Monday, November 18, 2013

I've learned that when you spend 7 years working on the same project, you are eventually confronted with the fact that the story you are trying to tell has begun to become eclipsed by the story of trying to tell it. The story behind the story somehow starts to mean more to you (I say somehow, but it is kind of obvious when the project has taken more than 20 percent of your lifetime to complete) and you start wanting to share that story.

I've never been totally sure how to do this. I've tried making weekly video reports on the production of THE DANGER ELEMENT, but, between trying to make a living and actually make the series, its become an outlet that I've had to jettison to make room for the project itself to be completed. Making even the simplest and silliest update video and uploading it to youtube can be an all day affair and that's a day I could be spending in post on THE DANGER ELEMENT.  Writing has always been a considerably less time consuming habit for me, so I decided recently that I'd try my hand at promulgating my version of the history of this project through the clumsily written word. I figure maybe I'll do a post once a week about this.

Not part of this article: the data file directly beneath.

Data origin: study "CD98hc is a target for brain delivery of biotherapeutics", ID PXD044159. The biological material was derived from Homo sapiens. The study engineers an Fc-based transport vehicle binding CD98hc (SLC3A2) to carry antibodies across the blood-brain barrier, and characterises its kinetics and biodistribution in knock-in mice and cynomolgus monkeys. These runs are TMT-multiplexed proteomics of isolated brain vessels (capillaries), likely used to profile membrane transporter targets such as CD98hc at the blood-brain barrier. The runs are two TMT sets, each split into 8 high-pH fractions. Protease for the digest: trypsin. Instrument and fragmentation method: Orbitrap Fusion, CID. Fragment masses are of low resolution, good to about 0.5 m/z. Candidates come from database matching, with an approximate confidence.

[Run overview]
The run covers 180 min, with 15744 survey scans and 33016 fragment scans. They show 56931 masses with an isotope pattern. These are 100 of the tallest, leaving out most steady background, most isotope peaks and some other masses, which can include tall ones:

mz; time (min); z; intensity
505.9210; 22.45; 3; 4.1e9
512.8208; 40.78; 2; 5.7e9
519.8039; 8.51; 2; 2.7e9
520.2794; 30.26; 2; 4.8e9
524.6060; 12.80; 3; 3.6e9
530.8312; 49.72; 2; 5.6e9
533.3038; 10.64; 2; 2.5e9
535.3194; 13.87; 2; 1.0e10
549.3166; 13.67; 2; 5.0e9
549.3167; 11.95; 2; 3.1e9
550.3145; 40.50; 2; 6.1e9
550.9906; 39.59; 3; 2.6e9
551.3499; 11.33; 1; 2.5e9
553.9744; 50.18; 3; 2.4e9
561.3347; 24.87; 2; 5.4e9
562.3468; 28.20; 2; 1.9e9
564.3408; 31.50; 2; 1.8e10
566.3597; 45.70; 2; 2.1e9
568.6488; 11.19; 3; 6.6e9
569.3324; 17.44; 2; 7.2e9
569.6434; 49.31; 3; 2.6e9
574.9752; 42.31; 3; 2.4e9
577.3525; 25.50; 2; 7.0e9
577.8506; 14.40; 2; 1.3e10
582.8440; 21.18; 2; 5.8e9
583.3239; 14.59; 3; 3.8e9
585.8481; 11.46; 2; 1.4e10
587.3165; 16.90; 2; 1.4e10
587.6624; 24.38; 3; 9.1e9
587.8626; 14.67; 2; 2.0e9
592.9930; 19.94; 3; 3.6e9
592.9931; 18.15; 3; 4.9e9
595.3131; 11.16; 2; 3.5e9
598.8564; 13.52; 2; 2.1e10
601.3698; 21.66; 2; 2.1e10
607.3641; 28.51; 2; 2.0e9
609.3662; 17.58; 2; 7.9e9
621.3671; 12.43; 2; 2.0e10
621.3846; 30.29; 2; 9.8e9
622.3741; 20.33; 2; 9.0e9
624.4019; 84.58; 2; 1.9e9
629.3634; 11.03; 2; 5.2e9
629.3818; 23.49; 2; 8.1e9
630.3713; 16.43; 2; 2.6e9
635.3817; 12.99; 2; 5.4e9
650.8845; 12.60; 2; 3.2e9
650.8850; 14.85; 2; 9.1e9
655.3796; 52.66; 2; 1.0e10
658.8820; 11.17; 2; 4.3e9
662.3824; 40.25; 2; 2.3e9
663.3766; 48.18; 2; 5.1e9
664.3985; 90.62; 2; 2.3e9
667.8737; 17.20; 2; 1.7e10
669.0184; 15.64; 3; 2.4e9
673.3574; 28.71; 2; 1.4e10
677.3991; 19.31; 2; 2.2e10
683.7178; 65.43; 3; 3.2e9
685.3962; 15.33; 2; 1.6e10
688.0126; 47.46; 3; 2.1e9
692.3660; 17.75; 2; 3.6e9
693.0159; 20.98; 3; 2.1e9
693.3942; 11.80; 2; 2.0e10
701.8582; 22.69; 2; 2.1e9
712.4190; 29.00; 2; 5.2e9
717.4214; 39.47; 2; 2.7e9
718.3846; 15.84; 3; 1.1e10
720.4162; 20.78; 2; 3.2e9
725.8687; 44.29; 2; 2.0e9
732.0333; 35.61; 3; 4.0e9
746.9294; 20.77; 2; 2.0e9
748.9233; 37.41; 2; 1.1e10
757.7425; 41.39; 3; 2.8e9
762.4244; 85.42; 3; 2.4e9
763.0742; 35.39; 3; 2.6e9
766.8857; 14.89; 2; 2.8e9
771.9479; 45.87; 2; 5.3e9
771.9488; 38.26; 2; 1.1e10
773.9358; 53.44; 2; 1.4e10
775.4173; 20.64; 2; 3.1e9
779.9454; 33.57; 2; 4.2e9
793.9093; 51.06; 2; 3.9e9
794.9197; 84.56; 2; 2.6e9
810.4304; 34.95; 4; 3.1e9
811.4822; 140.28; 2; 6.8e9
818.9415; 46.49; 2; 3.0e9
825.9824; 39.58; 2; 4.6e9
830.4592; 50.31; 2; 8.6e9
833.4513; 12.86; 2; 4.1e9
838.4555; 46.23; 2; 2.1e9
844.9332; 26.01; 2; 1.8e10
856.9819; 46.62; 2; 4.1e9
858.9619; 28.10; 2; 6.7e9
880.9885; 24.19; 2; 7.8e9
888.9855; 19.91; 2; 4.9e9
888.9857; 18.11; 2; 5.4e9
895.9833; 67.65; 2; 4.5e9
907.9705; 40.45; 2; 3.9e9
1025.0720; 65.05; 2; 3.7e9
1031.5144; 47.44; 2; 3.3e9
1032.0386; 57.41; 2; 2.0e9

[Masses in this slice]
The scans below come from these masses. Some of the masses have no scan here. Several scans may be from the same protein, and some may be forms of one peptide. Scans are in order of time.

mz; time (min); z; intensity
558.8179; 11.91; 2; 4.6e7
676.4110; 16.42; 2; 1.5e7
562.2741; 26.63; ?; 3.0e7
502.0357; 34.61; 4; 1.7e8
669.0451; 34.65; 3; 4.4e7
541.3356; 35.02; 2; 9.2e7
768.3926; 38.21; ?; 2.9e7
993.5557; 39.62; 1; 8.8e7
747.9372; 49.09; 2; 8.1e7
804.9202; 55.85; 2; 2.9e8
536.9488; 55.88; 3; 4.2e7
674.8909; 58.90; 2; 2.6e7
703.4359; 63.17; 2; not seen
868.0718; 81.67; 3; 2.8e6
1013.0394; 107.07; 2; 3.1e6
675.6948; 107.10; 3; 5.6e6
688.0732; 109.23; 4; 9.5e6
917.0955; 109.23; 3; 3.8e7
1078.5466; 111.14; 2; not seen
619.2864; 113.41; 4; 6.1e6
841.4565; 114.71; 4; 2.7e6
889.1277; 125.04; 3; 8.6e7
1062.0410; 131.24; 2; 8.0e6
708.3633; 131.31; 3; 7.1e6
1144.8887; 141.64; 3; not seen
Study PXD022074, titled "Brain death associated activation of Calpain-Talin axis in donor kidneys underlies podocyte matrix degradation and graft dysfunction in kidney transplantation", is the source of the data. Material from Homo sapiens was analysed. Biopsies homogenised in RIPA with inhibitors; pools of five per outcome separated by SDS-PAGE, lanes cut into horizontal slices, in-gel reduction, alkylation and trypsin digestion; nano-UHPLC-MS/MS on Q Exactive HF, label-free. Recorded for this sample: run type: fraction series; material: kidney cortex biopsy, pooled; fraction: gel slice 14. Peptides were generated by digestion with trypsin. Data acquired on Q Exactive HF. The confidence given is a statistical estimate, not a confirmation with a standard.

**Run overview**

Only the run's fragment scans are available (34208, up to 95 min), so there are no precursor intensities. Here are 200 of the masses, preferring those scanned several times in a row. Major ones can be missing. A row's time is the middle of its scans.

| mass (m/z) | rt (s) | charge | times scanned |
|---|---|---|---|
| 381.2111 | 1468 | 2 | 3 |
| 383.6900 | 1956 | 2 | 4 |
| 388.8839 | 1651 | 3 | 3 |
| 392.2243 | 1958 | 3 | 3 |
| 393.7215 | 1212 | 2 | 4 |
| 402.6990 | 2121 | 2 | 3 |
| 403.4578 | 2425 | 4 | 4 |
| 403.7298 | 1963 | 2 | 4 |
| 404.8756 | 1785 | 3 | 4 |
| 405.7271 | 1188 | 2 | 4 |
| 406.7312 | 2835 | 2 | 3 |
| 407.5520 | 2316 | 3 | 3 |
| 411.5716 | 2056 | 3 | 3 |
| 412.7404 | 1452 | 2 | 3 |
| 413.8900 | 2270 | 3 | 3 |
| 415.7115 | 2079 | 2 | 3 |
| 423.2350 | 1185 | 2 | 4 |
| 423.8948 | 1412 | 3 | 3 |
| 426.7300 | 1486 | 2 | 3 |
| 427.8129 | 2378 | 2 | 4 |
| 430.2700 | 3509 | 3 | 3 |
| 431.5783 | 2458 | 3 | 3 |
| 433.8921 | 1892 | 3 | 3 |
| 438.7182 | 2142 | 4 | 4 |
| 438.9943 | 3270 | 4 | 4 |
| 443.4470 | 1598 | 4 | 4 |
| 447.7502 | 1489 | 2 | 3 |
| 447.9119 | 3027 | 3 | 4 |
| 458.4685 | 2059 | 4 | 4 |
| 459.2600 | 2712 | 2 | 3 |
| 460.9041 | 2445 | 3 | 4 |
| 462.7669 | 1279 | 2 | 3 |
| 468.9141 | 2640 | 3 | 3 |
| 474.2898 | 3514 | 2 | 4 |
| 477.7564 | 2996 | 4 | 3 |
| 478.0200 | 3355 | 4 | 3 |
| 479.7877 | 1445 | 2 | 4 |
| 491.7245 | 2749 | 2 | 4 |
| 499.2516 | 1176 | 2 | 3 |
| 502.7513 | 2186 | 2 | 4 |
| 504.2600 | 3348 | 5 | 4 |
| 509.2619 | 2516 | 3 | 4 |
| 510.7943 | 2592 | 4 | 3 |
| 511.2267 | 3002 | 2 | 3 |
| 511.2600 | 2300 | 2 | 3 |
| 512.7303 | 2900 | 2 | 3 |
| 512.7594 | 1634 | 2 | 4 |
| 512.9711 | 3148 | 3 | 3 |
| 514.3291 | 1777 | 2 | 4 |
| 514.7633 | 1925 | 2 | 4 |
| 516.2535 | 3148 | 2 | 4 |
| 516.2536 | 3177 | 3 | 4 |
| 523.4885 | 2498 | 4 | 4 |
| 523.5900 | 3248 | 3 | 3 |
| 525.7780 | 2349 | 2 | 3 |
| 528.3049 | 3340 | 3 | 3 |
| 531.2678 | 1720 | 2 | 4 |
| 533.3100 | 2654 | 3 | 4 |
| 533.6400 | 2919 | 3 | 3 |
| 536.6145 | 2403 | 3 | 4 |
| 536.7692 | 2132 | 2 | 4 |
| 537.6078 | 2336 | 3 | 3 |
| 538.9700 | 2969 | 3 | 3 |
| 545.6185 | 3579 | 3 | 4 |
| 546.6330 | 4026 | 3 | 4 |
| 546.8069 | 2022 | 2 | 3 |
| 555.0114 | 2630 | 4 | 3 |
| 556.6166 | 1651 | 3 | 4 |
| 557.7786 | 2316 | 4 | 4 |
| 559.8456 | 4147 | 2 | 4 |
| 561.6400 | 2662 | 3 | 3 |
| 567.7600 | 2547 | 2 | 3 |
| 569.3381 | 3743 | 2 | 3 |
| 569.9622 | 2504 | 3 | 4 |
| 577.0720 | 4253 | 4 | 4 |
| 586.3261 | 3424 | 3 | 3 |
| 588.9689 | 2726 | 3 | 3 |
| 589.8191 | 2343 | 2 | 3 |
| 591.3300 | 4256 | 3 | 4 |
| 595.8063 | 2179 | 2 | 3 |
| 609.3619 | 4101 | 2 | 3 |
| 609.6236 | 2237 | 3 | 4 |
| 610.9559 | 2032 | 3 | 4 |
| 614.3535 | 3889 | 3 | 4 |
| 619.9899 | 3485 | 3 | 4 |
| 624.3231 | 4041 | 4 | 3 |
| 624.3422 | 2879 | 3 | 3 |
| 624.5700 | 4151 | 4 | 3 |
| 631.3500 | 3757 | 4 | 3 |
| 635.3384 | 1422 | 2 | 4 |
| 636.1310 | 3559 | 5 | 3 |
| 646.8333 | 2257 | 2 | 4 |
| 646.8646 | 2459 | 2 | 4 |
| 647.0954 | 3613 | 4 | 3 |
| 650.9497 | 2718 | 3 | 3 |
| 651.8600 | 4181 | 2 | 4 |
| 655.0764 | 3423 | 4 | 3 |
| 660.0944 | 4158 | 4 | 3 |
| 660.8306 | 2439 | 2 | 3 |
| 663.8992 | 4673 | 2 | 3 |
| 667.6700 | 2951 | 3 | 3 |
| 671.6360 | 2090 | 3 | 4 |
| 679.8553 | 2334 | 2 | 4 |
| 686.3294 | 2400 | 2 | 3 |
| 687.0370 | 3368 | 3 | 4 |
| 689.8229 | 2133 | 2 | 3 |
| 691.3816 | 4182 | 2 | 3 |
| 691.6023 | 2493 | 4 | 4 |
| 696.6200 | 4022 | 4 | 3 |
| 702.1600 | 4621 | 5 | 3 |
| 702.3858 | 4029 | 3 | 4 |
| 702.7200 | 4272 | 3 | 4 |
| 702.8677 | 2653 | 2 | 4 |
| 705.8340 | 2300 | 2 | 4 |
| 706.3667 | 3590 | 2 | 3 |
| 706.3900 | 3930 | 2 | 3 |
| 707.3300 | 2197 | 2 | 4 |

I believe it was around November of 2006. I could be wrong about that, but it was close to that time. I'd recently come off the anomalous global "success" of a web series I'd made with Doug TenNapel called SOCKBABY.
Some friends and I were in San Francisco after a day of scouting out the Sutro Baths and the Abandoned military complexes around the city. One of them comes up to me and asks me this question: "What kind of a film could you make for 25,000 dollars?" I was a little caught off guard by the question, but I was also ignorantly confident of my abilities. From that day forward, I began planning my first feature film.

That's where THE DANGER ELEMENT project began, but that's not the beginning of the story.
More to come.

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